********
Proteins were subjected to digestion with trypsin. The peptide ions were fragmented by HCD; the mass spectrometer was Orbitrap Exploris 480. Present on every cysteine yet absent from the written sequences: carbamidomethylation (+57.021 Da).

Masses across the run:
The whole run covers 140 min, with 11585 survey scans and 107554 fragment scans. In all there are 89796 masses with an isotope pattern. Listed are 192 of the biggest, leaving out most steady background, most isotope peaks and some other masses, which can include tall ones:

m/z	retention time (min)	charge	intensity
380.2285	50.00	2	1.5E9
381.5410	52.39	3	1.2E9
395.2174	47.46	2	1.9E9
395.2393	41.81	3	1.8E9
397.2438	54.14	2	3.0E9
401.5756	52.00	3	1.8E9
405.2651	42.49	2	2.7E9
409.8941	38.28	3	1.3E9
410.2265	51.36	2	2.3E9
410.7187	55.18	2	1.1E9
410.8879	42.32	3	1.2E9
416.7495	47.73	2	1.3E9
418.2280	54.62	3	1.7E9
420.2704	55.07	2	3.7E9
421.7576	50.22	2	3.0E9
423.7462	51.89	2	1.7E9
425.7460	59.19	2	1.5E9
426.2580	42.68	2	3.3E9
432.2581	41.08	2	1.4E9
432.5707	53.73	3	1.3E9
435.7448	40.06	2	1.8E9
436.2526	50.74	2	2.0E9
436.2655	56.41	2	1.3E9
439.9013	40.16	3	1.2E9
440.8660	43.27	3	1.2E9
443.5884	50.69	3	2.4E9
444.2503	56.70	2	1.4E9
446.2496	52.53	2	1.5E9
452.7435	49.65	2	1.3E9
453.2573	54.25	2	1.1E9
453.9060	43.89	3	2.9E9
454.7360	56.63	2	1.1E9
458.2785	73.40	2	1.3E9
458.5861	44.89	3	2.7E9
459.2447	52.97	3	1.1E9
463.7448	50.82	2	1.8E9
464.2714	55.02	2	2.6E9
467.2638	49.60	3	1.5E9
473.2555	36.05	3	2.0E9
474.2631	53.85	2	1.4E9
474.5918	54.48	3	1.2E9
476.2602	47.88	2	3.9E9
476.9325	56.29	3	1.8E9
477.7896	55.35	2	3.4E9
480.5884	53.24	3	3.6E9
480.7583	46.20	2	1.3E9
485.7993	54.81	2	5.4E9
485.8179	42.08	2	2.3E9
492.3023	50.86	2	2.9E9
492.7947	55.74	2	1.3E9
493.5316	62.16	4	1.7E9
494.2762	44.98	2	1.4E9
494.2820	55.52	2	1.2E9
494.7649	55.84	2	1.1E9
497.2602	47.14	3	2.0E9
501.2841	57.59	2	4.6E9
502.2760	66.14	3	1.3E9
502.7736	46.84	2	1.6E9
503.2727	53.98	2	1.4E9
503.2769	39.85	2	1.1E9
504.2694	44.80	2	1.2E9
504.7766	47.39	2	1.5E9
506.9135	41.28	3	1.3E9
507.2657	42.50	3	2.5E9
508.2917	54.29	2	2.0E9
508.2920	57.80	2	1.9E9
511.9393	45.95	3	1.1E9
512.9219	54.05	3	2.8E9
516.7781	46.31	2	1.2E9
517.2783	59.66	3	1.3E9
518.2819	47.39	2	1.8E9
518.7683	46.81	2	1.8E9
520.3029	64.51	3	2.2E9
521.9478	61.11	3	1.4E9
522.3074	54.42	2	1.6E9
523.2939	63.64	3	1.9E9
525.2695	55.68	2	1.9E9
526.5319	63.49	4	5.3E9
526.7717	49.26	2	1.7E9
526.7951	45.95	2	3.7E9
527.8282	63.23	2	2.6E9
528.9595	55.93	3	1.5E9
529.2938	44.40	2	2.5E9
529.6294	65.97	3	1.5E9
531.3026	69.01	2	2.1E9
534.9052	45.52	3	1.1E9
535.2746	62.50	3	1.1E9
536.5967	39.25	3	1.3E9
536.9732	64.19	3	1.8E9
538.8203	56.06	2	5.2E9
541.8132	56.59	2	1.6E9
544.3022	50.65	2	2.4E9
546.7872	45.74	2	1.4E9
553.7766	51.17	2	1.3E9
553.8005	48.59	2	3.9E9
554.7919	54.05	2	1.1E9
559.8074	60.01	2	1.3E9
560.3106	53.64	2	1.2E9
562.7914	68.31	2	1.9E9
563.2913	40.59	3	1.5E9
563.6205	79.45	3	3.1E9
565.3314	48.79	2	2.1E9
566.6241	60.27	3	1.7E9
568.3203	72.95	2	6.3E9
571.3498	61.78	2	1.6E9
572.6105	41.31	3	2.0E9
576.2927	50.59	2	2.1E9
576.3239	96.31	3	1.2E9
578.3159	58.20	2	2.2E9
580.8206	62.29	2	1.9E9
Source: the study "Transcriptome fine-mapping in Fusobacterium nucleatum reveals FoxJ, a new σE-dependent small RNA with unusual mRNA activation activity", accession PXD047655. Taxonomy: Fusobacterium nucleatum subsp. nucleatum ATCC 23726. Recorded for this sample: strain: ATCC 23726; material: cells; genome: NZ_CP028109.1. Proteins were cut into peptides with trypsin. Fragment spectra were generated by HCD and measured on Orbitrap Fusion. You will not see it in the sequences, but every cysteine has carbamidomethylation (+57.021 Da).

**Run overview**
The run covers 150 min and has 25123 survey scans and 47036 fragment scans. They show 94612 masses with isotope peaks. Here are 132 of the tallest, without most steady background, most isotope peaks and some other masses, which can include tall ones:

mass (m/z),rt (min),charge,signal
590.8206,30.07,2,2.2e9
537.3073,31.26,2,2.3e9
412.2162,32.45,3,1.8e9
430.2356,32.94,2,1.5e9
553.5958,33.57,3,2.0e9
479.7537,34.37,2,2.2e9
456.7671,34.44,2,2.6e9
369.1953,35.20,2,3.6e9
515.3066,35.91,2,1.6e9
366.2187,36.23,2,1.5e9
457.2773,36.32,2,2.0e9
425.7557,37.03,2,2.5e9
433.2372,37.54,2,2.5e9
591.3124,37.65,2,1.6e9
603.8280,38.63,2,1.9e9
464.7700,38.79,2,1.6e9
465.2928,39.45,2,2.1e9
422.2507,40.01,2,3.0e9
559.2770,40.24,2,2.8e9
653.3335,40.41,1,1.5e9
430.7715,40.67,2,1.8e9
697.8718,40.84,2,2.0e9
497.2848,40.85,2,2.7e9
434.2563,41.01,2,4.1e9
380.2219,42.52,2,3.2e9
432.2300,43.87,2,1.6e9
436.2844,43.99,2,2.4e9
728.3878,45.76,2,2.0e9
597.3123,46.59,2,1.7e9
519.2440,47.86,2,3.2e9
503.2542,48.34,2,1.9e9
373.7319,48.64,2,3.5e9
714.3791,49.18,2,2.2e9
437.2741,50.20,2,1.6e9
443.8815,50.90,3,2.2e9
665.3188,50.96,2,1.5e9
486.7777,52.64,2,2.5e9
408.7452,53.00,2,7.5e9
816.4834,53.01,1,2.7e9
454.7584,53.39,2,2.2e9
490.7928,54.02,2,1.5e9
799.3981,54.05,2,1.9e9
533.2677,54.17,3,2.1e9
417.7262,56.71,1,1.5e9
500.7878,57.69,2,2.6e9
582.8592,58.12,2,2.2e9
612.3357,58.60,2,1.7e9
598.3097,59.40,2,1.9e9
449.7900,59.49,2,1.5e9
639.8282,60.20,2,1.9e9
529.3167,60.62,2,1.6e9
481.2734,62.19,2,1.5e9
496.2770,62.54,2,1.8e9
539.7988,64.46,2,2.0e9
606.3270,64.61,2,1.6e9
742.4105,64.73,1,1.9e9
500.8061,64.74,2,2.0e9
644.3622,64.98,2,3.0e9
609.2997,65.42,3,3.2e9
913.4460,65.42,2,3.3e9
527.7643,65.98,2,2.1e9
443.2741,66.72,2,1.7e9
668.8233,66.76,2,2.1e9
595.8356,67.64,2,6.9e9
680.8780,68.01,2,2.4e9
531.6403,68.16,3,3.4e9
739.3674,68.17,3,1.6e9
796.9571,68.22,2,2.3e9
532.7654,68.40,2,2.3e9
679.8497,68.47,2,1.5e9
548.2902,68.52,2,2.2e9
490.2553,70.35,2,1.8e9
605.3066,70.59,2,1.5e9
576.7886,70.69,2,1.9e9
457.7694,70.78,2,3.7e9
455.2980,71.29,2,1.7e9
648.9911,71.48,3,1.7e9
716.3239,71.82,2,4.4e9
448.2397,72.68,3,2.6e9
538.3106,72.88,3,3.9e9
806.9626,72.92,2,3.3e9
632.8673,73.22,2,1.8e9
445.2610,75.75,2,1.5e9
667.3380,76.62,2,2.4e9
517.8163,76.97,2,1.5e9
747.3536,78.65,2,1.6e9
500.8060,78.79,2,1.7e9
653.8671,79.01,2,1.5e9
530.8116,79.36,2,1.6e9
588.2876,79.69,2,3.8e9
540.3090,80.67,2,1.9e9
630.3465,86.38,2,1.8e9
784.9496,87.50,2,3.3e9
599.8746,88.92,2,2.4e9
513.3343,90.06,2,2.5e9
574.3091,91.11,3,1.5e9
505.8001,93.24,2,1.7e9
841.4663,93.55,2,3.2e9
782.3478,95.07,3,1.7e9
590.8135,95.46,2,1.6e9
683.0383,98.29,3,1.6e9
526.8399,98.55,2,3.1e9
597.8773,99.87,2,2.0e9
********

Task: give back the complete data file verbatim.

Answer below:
Proteins were subjected to digestion with trypsin. The peptide ions were fragmented by HCD; the mass spectrometer was Orbitrap Exploris 480. Present on every cysteine yet absent from the written sequences: carbamidomethylation (+57.021 Da).

Masses across the run:
The whole run covers 140 min, with 11585 survey scans and 107554 fragment scans. In all there are 89796 masses with an isotope pattern. Listed are 192 of the biggest, leaving out most steady background, most isotope peaks and some other masses, which can include tall ones:

m/z	retention time (min)	charge	intensity
380.2285	50.00	2	1.5E9
381.5410	52.39	3	1.2E9
395.2174	47.46	2	1.9E9
395.2393	41.81	3	1.8E9
397.2438	54.14	2	3.0E9
401.5756	52.00	3	1.8E9
405.2651	42.49	2	2.7E9
409.8941	38.28	3	1.3E9
410.2265	51.36	2	2.3E9
410.7187	55.18	2	1.1E9
410.8879	42.32	3	1.2E9
416.7495	47.73	2	1.3E9
418.2280	54.62	3	1.7E9
420.2704	55.07	2	3.7E9
421.7576	50.22	2	3.0E9
423.7462	51.89	2	1.7E9
425.7460	59.19	2	1.5E9
426.2580	42.68	2	3.3E9
432.2581	41.08	2	1.4E9
432.5707	53.73	3	1.3E9
435.7448	40.06	2	1.8E9
436.2526	50.74	2	2.0E9
436.2655	56.41	2	1.3E9
439.9013	40.16	3	1.2E9
440.8660	43.27	3	1.2E9
443.5884	50.69	3	2.4E9
444.2503	56.70	2	1.4E9
446.2496	52.53	2	1.5E9
452.7435	49.65	2	1.3E9
453.2573	54.25	2	1.1E9
453.9060	43.89	3	2.9E9
454.7360	56.63	2	1.1E9
458.2785	73.40	2	1.3E9
458.5861	44.89	3	2.7E9
459.2447	52.97	3	1.1E9
463.7448	50.82	2	1.8E9
464.2714	55.02	2	2.6E9
467.2638	49.60	3	1.5E9
473.2555	36.05	3	2.0E9
474.2631	53.85	2	1.4E9
474.5918	54.48	3	1.2E9
476.2602	47.88	2	3.9E9
476.9325	56.29	3	1.8E9
477.7896	55.35	2	3.4E9
480.5884	53.24	3	3.6E9
480.7583	46.20	2	1.3E9
485.7993	54.81	2	5.4E9
485.8179	42.08	2	2.3E9
492.3023	50.86	2	2.9E9
492.7947	55.74	2	1.3E9
493.5316	62.16	4	1.7E9
494.2762	44.98	2	1.4E9
494.2820	55.52	2	1.2E9
494.7649	55.84	2	1.1E9
497.2602	47.14	3	2.0E9
501.2841	57.59	2	4.6E9
502.2760	66.14	3	1.3E9
502.7736	46.84	2	1.6E9
503.2727	53.98	2	1.4E9
503.2769	39.85	2	1.1E9
504.2694	44.80	2	1.2E9
504.7766	47.39	2	1.5E9
506.9135	41.28	3	1.3E9
507.2657	42.50	3	2.5E9
508.2917	54.29	2	2.0E9
508.2920	57.80	2	1.9E9
511.9393	45.95	3	1.1E9
512.9219	54.05	3	2.8E9
516.7781	46.31	2	1.2E9
517.2783	59.66	3	1.3E9
518.2819	47.39	2	1.8E9
518.7683	46.81	2	1.8E9
520.3029	64.51	3	2.2E9
521.9478	61.11	3	1.4E9
522.3074	54.42	2	1.6E9
523.2939	63.64	3	1.9E9
525.2695	55.68	2	1.9E9
526.5319	63.49	4	5.3E9
526.7717	49.26	2	1.7E9
526.7951	45.95	2	3.7E9
527.8282	63.23	2	2.6E9
528.9595	55.93	3	1.5E9
529.2938	44.40	2	2.5E9
529.6294	65.97	3	1.5E9
531.3026	69.01	2	2.1E9
534.9052	45.52	3	1.1E9
535.2746	62.50	3	1.1E9
536.5967	39.25	3	1.3E9
536.9732	64.19	3	1.8E9
538.8203	56.06	2	5.2E9
541.8132	56.59	2	1.6E9
544.3022	50.65	2	2.4E9
546.7872	45.74	2	1.4E9
553.7766	51.17	2	1.3E9
553.8005	48.59	2	3.9E9
554.7919	54.05	2	1.1E9
559.8074	60.01	2	1.3E9
560.3106	53.64	2	1.2E9
562.7914	68.31	2	1.9E9
563.2913	40.59	3	1.5E9
563.6205	79.45	3	3.1E9
565.3314	48.79	2	2.1E9
566.6241	60.27	3	1.7E9
568.3203	72.95	2	6.3E9
571.3498	61.78	2	1.6E9
572.6105	41.31	3	2.0E9
576.2927	50.59	2	2.1E9
576.3239	96.31	3	1.2E9
578.3159	58.20	2	2.2E9
580.8206	62.29	2	1.9E9
Source: the study "Transcriptome fine-mapping in Fusobacterium nucleatum reveals FoxJ, a new σE-dependent small RNA with unusual mRNA activation activity", accession PXD047655. Taxonomy: Fusobacterium nucleatum subsp. nucleatum ATCC 23726. Recorded for this sample: strain: ATCC 23726; material: cells; genome: NZ_CP028109.1. Proteins were cut into peptides with trypsin. Fragment spectra were generated by HCD and measured on Orbitrap Fusion. You will not see it in the sequences, but every cysteine has carbamidomethylation (+57.021 Da).

**Run overview**
The run covers 150 min and has 25123 survey scans and 47036 fragment scans. They show 94612 masses with isotope peaks. Here are 132 of the tallest, without most steady background, most isotope peaks and some other masses, which can include tall ones:

mass (m/z),rt (min),charge,signal
590.8206,30.07,2,2.2e9
537.3073,31.26,2,2.3e9
412.2162,32.45,3,1.8e9
430.2356,32.94,2,1.5e9
553.5958,33.57,3,2.0e9
479.7537,34.37,2,2.2e9
456.7671,34.44,2,2.6e9
369.1953,35.20,2,3.6e9
515.3066,35.91,2,1.6e9
366.2187,36.23,2,1.5e9
457.2773,36.32,2,2.0e9
425.7557,37.03,2,2.5e9
433.2372,37.54,2,2.5e9
591.3124,37.65,2,1.6e9
603.8280,38.63,2,1.9e9
464.7700,38.79,2,1.6e9
465.2928,39.45,2,2.1e9
422.2507,40.01,2,3.0e9
559.2770,40.24,2,2.8e9
653.3335,40.41,1,1.5e9
430.7715,40.67,2,1.8e9
697.8718,40.84,2,2.0e9
497.2848,40.85,2,2.7e9
434.2563,41.01,2,4.1e9
380.2219,42.52,2,3.2e9
432.2300,43.87,2,1.6e9
436.2844,43.99,2,2.4e9
728.3878,45.76,2,2.0e9
597.3123,46.59,2,1.7e9
519.2440,47.86,2,3.2e9
503.2542,48.34,2,1.9e9
373.7319,48.64,2,3.5e9
714.3791,49.18,2,2.2e9
437.2741,50.20,2,1.6e9
443.8815,50.90,3,2.2e9
665.3188,50.96,2,1.5e9
486.7777,52.64,2,2.5e9
408.7452,53.00,2,7.5e9
816.4834,53.01,1,2.7e9
454.7584,53.39,2,2.2e9
490.7928,54.02,2,1.5e9
799.3981,54.05,2,1.9e9
533.2677,54.17,3,2.1e9
417.7262,56.71,1,1.5e9
500.7878,57.69,2,2.6e9
582.8592,58.12,2,2.2e9
612.3357,58.60,2,1.7e9
598.3097,59.40,2,1.9e9
449.7900,59.49,2,1.5e9
639.8282,60.20,2,1.9e9
529.3167,60.62,2,1.6e9
481.2734,62.19,2,1.5e9
496.2770,62.54,2,1.8e9
539.7988,64.46,2,2.0e9
606.3270,64.61,2,1.6e9
742.4105,64.73,1,1.9e9
500.8061,64.74,2,2.0e9
644.3622,64.98,2,3.0e9
609.2997,65.42,3,3.2e9
913.4460,65.42,2,3.3e9
527.7643,65.98,2,2.1e9
443.2741,66.72,2,1.7e9
668.8233,66.76,2,2.1e9
595.8356,67.64,2,6.9e9
680.8780,68.01,2,2.4e9
531.6403,68.16,3,3.4e9
739.3674,68.17,3,1.6e9
796.9571,68.22,2,2.3e9
532.7654,68.40,2,2.3e9
679.8497,68.47,2,1.5e9
548.2902,68.52,2,2.2e9
490.2553,70.35,2,1.8e9
605.3066,70.59,2,1.5e9
576.7886,70.69,2,1.9e9
457.7694,70.78,2,3.7e9
455.2980,71.29,2,1.7e9
648.9911,71.48,3,1.7e9
716.3239,71.82,2,4.4e9
448.2397,72.68,3,2.6e9
538.3106,72.88,3,3.9e9
806.9626,72.92,2,3.3e9
632.8673,73.22,2,1.8e9
445.2610,75.75,2,1.5e9
667.3380,76.62,2,2.4e9
517.8163,76.97,2,1.5e9
747.3536,78.65,2,1.6e9
500.8060,78.79,2,1.7e9
653.8671,79.01,2,1.5e9
530.8116,79.36,2,1.6e9
588.2876,79.69,2,3.8e9
540.3090,80.67,2,1.9e9
630.3465,86.38,2,1.8e9
784.9496,87.50,2,3.3e9
599.8746,88.92,2,2.4e9
513.3343,90.06,2,2.5e9
574.3091,91.11,3,1.5e9
505.8001,93.24,2,1.7e9
841.4663,93.55,2,3.2e9
782.3478,95.07,3,1.7e9
590.8135,95.46,2,1.6e9
683.0383,98.29,3,1.6e9
526.8399,98.55,2,3.1e9
597.8773,99.87,2,2.0e9